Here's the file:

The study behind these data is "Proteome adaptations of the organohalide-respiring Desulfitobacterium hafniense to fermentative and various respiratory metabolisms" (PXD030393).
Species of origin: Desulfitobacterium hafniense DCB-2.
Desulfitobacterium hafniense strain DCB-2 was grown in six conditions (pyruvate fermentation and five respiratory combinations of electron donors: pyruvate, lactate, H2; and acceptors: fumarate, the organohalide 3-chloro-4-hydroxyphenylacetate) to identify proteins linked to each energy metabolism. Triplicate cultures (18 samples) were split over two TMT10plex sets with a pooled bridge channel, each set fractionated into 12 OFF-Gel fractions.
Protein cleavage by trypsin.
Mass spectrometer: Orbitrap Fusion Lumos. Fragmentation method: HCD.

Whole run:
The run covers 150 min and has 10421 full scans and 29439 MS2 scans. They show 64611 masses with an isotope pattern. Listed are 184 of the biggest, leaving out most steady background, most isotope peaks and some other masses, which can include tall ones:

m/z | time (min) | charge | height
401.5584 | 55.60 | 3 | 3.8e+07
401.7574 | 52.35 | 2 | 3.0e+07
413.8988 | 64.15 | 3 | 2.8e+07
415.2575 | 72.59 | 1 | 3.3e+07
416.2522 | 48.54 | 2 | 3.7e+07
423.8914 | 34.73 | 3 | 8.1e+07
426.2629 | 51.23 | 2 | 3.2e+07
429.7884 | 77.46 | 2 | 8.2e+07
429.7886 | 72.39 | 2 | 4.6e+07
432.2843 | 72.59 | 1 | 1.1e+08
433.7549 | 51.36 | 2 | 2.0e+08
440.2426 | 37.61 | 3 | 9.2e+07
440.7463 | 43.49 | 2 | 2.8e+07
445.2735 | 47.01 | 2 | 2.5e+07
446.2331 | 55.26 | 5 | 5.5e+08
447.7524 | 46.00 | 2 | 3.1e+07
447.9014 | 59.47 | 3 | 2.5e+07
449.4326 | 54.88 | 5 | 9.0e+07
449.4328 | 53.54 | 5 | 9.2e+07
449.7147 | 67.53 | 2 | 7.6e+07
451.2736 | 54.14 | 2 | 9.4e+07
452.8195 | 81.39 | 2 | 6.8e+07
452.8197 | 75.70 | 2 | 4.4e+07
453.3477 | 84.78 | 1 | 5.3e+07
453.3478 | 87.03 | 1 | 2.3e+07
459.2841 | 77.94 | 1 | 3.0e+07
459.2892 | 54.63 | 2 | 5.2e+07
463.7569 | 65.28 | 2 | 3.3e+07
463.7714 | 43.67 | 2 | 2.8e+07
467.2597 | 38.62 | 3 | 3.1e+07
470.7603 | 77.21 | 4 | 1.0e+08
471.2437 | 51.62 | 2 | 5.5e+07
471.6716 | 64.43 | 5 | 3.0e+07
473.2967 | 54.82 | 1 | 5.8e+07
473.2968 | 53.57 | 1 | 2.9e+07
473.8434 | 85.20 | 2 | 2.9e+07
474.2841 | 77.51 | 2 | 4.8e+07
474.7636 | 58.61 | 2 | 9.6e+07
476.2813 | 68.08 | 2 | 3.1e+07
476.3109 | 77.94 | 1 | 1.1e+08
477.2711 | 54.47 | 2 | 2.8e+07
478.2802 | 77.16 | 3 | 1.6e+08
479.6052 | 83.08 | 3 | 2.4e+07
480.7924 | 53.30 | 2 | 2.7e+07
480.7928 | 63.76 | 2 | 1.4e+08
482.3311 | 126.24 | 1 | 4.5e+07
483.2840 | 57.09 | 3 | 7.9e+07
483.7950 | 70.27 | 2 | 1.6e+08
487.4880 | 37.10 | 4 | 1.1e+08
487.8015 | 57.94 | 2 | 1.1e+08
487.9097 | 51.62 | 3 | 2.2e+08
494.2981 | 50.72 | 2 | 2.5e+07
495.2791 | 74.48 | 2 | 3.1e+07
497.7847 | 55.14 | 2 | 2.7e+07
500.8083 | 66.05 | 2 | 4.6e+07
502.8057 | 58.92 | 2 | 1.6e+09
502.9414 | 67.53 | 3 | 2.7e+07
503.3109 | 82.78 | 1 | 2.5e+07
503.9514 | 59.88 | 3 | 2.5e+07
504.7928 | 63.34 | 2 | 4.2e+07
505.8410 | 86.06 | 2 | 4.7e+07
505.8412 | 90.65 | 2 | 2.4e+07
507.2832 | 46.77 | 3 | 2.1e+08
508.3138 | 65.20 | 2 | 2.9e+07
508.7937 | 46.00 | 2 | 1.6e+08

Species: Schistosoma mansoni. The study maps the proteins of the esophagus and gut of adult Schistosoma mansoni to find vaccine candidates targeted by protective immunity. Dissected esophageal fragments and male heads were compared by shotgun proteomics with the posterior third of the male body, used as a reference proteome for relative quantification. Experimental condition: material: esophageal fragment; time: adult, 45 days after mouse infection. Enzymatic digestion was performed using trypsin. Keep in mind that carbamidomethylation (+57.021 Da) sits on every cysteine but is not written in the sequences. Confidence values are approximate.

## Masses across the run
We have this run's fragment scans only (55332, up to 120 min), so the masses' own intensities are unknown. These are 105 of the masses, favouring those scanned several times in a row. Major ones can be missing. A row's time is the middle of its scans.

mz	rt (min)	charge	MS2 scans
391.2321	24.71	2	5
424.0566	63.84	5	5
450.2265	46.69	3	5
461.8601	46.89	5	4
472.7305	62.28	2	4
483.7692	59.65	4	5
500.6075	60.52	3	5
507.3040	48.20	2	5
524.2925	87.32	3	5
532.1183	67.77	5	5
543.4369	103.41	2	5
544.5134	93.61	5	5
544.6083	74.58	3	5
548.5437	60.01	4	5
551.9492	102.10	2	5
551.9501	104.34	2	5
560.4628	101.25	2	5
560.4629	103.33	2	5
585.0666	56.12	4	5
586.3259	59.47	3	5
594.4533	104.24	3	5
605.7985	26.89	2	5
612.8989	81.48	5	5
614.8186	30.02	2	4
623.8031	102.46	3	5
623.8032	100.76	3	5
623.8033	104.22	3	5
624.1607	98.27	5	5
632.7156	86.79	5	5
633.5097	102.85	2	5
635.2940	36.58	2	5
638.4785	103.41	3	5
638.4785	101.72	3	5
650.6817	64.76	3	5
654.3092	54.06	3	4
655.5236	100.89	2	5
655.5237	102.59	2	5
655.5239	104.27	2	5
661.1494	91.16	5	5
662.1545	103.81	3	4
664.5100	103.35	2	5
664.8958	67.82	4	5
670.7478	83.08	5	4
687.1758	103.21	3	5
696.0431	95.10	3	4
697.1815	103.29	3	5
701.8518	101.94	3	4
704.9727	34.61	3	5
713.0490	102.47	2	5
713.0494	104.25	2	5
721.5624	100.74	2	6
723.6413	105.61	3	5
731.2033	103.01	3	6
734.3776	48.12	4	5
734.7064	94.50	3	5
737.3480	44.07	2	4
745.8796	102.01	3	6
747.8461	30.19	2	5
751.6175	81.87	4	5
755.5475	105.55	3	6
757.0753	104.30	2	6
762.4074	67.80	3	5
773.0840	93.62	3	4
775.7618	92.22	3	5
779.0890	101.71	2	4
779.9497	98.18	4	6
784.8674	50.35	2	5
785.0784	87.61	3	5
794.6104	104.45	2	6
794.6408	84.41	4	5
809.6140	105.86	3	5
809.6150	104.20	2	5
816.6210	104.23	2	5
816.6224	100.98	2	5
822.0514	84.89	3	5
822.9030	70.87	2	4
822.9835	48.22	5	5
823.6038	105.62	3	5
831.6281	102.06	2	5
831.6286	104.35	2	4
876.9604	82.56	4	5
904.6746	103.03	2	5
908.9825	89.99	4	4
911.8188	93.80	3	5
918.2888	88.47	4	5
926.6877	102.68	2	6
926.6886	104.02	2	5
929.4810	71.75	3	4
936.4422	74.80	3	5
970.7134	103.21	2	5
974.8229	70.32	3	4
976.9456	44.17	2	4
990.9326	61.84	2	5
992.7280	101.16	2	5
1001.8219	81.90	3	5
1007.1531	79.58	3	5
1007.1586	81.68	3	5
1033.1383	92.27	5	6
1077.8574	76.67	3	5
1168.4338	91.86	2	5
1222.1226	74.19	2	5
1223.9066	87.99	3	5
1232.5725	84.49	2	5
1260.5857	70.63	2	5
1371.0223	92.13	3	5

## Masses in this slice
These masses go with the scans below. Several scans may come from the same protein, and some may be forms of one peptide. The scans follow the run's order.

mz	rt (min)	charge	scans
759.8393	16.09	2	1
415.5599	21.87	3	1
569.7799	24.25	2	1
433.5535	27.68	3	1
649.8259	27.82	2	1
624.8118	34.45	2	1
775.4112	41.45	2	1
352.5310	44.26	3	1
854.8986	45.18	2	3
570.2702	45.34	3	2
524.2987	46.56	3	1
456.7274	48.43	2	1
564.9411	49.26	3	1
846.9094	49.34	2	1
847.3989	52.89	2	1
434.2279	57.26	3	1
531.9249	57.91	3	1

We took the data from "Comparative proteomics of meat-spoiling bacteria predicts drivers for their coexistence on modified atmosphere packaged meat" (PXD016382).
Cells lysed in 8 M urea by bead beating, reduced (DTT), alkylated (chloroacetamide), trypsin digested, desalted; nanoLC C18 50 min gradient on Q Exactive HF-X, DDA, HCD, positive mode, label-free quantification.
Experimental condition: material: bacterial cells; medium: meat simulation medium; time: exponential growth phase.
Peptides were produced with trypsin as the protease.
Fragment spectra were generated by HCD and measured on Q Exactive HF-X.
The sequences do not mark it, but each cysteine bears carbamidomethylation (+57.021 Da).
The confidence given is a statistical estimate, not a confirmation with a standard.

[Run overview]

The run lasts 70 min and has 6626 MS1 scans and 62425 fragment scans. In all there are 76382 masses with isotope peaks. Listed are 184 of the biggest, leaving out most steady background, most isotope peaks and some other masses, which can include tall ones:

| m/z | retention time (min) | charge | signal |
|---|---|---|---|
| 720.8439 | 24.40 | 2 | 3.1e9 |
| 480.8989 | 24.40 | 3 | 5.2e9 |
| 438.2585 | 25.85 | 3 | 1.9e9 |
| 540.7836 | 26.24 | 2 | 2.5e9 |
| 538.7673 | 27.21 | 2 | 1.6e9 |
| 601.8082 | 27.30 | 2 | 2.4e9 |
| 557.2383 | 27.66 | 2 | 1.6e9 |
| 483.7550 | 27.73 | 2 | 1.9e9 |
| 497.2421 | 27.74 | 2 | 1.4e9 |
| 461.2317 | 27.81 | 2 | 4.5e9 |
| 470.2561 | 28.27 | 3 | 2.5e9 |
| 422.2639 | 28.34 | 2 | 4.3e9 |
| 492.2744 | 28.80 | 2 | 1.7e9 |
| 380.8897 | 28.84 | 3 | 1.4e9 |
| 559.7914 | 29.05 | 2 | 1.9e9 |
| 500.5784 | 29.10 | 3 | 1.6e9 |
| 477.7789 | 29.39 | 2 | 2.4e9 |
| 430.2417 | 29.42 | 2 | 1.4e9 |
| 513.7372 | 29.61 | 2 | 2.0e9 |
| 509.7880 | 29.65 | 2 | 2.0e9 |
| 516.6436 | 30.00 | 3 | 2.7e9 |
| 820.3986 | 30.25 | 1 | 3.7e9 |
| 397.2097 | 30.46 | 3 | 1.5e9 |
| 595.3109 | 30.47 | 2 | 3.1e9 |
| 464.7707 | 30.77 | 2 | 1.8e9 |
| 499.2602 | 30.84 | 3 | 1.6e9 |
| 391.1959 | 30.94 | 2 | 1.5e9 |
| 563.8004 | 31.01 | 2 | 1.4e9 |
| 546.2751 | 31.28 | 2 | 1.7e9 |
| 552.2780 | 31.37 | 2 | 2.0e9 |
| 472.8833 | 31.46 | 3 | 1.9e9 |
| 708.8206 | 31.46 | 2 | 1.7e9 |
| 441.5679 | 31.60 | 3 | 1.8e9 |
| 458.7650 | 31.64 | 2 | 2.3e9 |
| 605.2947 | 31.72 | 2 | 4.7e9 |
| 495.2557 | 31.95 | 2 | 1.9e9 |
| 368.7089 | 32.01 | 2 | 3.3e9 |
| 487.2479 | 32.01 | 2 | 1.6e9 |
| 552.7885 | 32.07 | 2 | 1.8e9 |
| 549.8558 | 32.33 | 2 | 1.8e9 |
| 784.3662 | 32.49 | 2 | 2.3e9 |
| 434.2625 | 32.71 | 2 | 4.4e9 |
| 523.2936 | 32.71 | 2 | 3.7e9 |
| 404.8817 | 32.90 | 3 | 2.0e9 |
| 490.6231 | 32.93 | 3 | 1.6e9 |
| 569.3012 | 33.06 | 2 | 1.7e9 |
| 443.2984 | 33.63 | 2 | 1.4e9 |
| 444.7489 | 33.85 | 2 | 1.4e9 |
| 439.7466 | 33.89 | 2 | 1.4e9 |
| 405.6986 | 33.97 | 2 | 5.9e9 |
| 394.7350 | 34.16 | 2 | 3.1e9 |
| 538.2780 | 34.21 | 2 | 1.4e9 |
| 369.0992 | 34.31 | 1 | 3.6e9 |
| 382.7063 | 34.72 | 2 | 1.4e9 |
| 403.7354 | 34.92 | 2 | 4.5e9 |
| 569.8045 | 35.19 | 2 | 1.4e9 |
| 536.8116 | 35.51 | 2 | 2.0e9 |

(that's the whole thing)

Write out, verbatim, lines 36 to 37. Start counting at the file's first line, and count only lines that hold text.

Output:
463.7569 | 65.28 | 2 | 3.3e+07
463.7714 | 43.67 | 2 | 2.8e+07